Bob Hawkes

Meet Dr. Paul Mockapetris: Inventor of the Domain Name System

By Bob Hawkes, Nov 14, 2019
  1. Bob Hawkes

    Bob Hawkes formerly MetBob NameTalent VIP Gold Account Trusted Blogger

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    Over the years domain investors and website developers change DNS settings countless times, and the whole system just works. The field of domain name investment exists because standards were developed to robustly link domain names and internet addresses. This means that names that resonate with humans have great value. At the 2019 NamesCon conference, I had the opportunity to sit down with Dr. Paul Mockapetris, who invented the Domain Name System (DNS) architecture back in 1983. He provided insights on how the DNS system came to be, and how it continues to evolve.

    Dr. Paul Mockapetris photographed at the time of the interview at NamesCon 2019. Photo taken by Edward Zeiden.


    BH At the time that you were developing the plan for the DNS system in 1983, did you realize how incredibly important it would become?

    PM I like to work on problems that other people think are not important and I think might be. My feeling at the time was that it could possibly be something very important. Most people wanted something that would just replace the single host table, but I was very fond of building distributed systems. It was more complicated than a lot of people wanted at the time, and now they ask for more features.

    BH I assume that at that time the idea of distributed systems was almost unheard of by many people?

    PM It was kind of lying around. Some people were looking at applications for distributed systems.

    BH This is a good time to ask about your education.

    PM I did a combined bachelor’s degree in physics and electrical engineering from the Massachusetts Institute of Technology. Then I headed to the west coast, where I worked at the University of Southern California while going to graduate school at University of California at Irvine. My doctorate is in information and computer science from Irvine. I was a long-term graduate student because I kept finding interesting diversions.

    BH Where exactly was the DNS idea developed?

    PM There are a lot of stories out there about where the DNS system came from. The underlying principles came from my work at the Machine Group at MIT that later became the Media Lab. I did not have very powerful hardware at the time, so I made a system combining multiple computers similar to a modern cloud. This was my early involvement with distributed computer systems. My work on distributed systems continued at University of California at Irvine where I was based when the parameters of DNS were being defined and published.

    BH Was your doctorate thesis on DNS?

    PM Not really, but it was on the related topic of distributed information systems.

    BH I read that you did work in the space industry early in your career?

    PM Long ago I worked at Draper Labs in Boston on validating flight software. One of the simplest ways to make something redundant was to have fallback with multiple providers. That idea was kicking around in my mind as I was thinking about how to define the DNS naming system.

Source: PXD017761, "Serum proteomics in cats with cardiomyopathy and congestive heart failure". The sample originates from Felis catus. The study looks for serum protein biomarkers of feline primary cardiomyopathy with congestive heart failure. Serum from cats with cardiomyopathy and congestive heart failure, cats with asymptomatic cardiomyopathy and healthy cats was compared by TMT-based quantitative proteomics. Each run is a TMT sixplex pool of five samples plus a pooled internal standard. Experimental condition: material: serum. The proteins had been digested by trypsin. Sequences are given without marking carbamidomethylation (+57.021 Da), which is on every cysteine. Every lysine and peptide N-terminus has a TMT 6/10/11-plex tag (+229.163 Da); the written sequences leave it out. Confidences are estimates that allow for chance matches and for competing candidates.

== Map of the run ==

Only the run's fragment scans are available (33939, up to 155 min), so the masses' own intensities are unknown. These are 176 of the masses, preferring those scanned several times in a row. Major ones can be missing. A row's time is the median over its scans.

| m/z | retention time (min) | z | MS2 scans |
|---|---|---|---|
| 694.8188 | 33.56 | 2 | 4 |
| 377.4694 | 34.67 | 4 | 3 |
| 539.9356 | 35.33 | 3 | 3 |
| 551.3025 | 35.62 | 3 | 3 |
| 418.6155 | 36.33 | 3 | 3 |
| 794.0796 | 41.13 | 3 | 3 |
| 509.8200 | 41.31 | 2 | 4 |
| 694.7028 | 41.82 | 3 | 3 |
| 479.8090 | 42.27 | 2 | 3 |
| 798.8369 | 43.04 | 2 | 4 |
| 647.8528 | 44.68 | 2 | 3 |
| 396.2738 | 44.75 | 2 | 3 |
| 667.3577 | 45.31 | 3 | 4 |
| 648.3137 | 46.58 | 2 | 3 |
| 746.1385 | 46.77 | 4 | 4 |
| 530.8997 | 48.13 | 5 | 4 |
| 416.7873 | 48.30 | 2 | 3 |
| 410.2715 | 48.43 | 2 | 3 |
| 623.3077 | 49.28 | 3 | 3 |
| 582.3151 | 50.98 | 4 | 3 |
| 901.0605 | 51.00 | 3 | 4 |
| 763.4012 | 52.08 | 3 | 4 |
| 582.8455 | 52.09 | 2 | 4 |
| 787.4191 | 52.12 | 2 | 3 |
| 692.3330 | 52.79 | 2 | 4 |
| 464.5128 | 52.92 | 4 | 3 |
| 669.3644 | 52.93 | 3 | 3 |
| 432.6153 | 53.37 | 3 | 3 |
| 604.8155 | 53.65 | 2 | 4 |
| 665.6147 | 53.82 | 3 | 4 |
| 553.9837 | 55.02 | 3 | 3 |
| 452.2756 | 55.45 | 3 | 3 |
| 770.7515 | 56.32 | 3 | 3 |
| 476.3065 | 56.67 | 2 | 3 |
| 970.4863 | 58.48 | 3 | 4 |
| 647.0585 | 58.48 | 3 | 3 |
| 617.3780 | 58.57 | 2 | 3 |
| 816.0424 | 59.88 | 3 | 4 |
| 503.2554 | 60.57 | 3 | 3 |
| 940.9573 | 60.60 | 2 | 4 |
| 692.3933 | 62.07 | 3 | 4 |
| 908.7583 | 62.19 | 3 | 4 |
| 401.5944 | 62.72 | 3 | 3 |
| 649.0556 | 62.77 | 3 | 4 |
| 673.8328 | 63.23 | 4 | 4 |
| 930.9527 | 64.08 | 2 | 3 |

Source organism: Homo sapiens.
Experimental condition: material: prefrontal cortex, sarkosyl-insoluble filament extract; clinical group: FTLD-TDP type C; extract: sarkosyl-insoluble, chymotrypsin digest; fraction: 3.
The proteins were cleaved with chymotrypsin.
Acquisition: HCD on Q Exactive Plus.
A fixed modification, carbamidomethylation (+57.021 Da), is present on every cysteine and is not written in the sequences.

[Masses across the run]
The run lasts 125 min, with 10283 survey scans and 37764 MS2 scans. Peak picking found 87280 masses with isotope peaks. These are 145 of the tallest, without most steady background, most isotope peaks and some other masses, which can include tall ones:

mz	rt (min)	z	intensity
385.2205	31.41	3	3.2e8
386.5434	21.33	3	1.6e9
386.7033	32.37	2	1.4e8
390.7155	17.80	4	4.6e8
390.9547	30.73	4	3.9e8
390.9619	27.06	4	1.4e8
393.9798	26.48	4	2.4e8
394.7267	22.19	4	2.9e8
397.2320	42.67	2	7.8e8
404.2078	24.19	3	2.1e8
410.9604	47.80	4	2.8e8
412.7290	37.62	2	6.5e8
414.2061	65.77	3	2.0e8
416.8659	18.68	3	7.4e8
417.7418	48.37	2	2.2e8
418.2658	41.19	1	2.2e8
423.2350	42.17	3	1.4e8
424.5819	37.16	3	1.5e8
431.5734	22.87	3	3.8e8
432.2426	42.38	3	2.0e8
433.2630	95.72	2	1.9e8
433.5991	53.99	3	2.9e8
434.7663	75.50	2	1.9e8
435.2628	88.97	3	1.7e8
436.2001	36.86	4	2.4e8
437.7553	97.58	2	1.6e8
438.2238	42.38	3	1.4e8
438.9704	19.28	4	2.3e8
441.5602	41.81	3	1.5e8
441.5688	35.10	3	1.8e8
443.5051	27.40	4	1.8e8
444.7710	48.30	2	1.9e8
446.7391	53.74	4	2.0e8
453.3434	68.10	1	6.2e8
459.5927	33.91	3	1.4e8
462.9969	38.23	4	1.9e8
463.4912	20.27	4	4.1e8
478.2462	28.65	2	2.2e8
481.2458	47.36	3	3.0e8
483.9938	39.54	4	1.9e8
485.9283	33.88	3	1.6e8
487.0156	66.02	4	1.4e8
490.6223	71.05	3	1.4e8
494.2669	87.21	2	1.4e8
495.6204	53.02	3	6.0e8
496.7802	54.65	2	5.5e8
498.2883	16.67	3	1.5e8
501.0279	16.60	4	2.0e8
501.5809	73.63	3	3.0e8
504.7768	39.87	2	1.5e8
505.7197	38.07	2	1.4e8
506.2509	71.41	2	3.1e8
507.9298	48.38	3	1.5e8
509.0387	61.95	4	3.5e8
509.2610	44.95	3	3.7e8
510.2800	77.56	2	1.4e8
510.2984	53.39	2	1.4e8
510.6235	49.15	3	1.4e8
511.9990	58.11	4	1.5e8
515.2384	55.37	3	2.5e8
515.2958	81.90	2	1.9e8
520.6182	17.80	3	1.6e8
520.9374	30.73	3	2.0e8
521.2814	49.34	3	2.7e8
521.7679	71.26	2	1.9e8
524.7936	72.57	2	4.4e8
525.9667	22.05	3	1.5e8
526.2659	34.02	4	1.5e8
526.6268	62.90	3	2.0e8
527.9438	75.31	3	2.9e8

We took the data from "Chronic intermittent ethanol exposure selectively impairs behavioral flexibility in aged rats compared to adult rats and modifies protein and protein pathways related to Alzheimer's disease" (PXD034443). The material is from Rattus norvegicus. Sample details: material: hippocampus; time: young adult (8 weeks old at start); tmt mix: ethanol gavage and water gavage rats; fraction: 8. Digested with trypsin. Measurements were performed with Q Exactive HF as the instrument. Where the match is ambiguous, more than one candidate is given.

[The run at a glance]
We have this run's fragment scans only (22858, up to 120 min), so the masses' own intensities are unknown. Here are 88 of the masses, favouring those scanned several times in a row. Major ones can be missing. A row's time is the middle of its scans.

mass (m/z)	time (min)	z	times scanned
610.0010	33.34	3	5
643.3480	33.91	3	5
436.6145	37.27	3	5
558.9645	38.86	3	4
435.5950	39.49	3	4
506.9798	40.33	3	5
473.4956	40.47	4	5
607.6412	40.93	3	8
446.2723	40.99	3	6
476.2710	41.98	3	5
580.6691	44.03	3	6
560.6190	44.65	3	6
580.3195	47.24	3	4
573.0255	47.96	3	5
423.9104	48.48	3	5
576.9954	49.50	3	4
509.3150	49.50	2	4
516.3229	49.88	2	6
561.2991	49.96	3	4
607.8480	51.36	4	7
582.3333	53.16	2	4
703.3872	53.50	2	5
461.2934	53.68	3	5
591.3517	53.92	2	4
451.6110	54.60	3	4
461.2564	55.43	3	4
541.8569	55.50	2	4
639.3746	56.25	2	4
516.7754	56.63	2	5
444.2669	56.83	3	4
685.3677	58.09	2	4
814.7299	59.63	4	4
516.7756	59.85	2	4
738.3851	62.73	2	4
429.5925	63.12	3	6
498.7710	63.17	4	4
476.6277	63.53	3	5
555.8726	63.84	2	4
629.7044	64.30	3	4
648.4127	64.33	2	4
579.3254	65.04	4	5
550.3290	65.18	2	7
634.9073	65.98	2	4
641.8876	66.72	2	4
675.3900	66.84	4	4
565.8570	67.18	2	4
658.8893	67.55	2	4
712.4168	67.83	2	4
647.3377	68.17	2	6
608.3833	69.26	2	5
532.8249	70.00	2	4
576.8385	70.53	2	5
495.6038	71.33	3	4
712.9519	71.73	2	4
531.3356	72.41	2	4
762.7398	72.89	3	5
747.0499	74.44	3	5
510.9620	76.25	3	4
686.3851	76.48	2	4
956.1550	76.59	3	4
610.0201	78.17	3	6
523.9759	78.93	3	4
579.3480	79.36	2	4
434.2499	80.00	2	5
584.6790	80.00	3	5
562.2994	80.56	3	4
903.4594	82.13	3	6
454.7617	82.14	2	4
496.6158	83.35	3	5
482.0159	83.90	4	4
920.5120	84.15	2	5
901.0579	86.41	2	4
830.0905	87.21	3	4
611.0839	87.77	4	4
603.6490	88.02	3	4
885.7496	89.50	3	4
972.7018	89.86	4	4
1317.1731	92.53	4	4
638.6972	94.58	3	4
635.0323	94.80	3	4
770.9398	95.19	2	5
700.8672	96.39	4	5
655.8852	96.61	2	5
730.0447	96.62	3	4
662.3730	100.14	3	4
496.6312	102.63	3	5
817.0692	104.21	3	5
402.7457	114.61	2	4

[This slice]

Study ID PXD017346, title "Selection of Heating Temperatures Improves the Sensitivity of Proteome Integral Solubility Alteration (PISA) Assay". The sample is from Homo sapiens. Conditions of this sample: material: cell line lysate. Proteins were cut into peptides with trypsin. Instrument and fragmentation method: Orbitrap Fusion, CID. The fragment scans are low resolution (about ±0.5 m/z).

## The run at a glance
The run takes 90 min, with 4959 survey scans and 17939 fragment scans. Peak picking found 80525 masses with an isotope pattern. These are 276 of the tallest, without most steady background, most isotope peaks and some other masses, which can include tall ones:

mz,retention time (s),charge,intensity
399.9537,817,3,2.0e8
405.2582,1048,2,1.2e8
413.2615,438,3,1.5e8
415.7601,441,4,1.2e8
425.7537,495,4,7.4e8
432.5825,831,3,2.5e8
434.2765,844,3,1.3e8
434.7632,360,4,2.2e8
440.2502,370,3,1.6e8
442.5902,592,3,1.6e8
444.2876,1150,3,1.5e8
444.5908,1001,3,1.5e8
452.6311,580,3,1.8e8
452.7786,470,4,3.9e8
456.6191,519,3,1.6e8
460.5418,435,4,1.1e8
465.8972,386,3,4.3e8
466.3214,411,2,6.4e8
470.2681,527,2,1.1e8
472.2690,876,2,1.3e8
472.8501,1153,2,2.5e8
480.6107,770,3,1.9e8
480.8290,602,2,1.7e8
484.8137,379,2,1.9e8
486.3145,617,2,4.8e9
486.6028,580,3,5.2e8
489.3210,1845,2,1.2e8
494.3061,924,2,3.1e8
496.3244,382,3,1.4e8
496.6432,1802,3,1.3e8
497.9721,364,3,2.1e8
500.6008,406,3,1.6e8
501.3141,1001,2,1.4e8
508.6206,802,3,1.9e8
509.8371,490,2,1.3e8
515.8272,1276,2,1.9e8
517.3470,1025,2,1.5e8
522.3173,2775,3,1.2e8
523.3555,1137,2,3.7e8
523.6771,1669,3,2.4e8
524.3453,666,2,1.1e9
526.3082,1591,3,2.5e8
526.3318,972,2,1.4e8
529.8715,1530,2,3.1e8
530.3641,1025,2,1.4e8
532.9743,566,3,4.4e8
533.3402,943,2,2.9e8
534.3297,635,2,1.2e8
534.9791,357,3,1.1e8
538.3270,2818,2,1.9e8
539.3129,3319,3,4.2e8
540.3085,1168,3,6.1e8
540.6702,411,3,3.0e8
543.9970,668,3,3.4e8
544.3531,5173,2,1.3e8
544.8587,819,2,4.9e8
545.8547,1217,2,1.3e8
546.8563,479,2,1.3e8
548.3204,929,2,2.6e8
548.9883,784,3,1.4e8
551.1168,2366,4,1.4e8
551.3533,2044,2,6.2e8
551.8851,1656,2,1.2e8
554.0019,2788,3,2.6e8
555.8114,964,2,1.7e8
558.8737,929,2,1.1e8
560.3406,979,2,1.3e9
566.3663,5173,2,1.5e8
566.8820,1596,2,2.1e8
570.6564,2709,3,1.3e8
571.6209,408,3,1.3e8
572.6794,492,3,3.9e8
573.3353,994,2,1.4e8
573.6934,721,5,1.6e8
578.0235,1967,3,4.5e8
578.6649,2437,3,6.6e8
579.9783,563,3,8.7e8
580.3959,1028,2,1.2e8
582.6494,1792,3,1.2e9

BH I guess at that early stage there was not one view of how distributed systems should work?

    PM There were two ways to handle distributed systems, a simple query, as well as the zone transfer method that keeps copies synchronized. Both were meant to be very simple, and they were complementary systems.

    BH Has the DNS largely evolved over these decades as you thought that it might?

    PM I had some initial ideas about how it should evolve. One of my principles was to keep it as simple as possible but have room for growth. It has grown in a number of ways, some of which I foresaw and some of which I didn’t. I always say if you design a system and can imagine all of the possible uses, it really is not very interesting. You should be building something that can be used for things that have not been invented yet. Otherwise it will become obsolete too quickly.

    BH What is your current position?

    PM We earlier talked about unintended consequences. I would contend that today there is more DNS traffic to stop things rather than to make them happen. In the early days the role of the DNS was principally to make email delivery work. Then spam started arriving and other threats arose. It is kind of interesting that although DNS-enabled modern email, now we spend much more DNS-related resources deciding what should not be delivered.

    I am currently Chief Scientist at ThreatSTOP. We make lists of sites that you shouldn’t talk to. We keep away traffic at the edges of your network to protect you. Our products make security work better in an automated fashion.

    I am also involved with several other projects, including one involving blockchain.

    BH I guess no NamePros interview would be complete without the following question. Do you personally invest in domain names?

    PM No. It seems to me like work. I probably should have, but no I do not invest in domain names.


    Dr. Mockapetris has been awarded numerous honours. He was the recipient of the John C. Dvorak Telecommunications Excellence Award in 1997. In 2005 he was recognized by the Special Interest Group on Data Communications (SIGCOMM) with an award carrying this citation.
    In 2012 he was inducted into the Internet Hall of Fame as an Innovator. He has received honorary degrees and numerous other citations and awards.

    Over his career Dr. Mockapetris has held many different leadership positions. In the early 1990’s he was networking program manager at the Advanced Research Projects Agency (ARPA) of the U.S. Department of Defense. He has worked at numerous innovative companies including Chief Scientist at Nominum from 1999 to 2016.

    Among his pioneering accomplishments, he developed the first SMTP email server. Dr. Mockapetris is of course best known as the creator of the DNS system.

    That the DNS system Dr. Mockapetris designed has been so robust over many decades is a tribute to his intellect and foresight. Every Internet user depends on the system, and the whole field of domain name investment exists because of the effective link between domain names and Internet addresses.

    Even in a short interview, the bright, innovative, engaging and sensible nature of Paul Mockapetris shines through. It was no accident that it was he who invented the DNS system.

    Further Reading

    The principles of the DNS are laid down in two documents authored by Dr. Mockapetris. These were published online in the Request for Comment (RFC) series. That series is a hybrid between academic and discussion papers. The original documents provide interesting historical insights into the early development of the domain name system. The first paper defines the problem this way.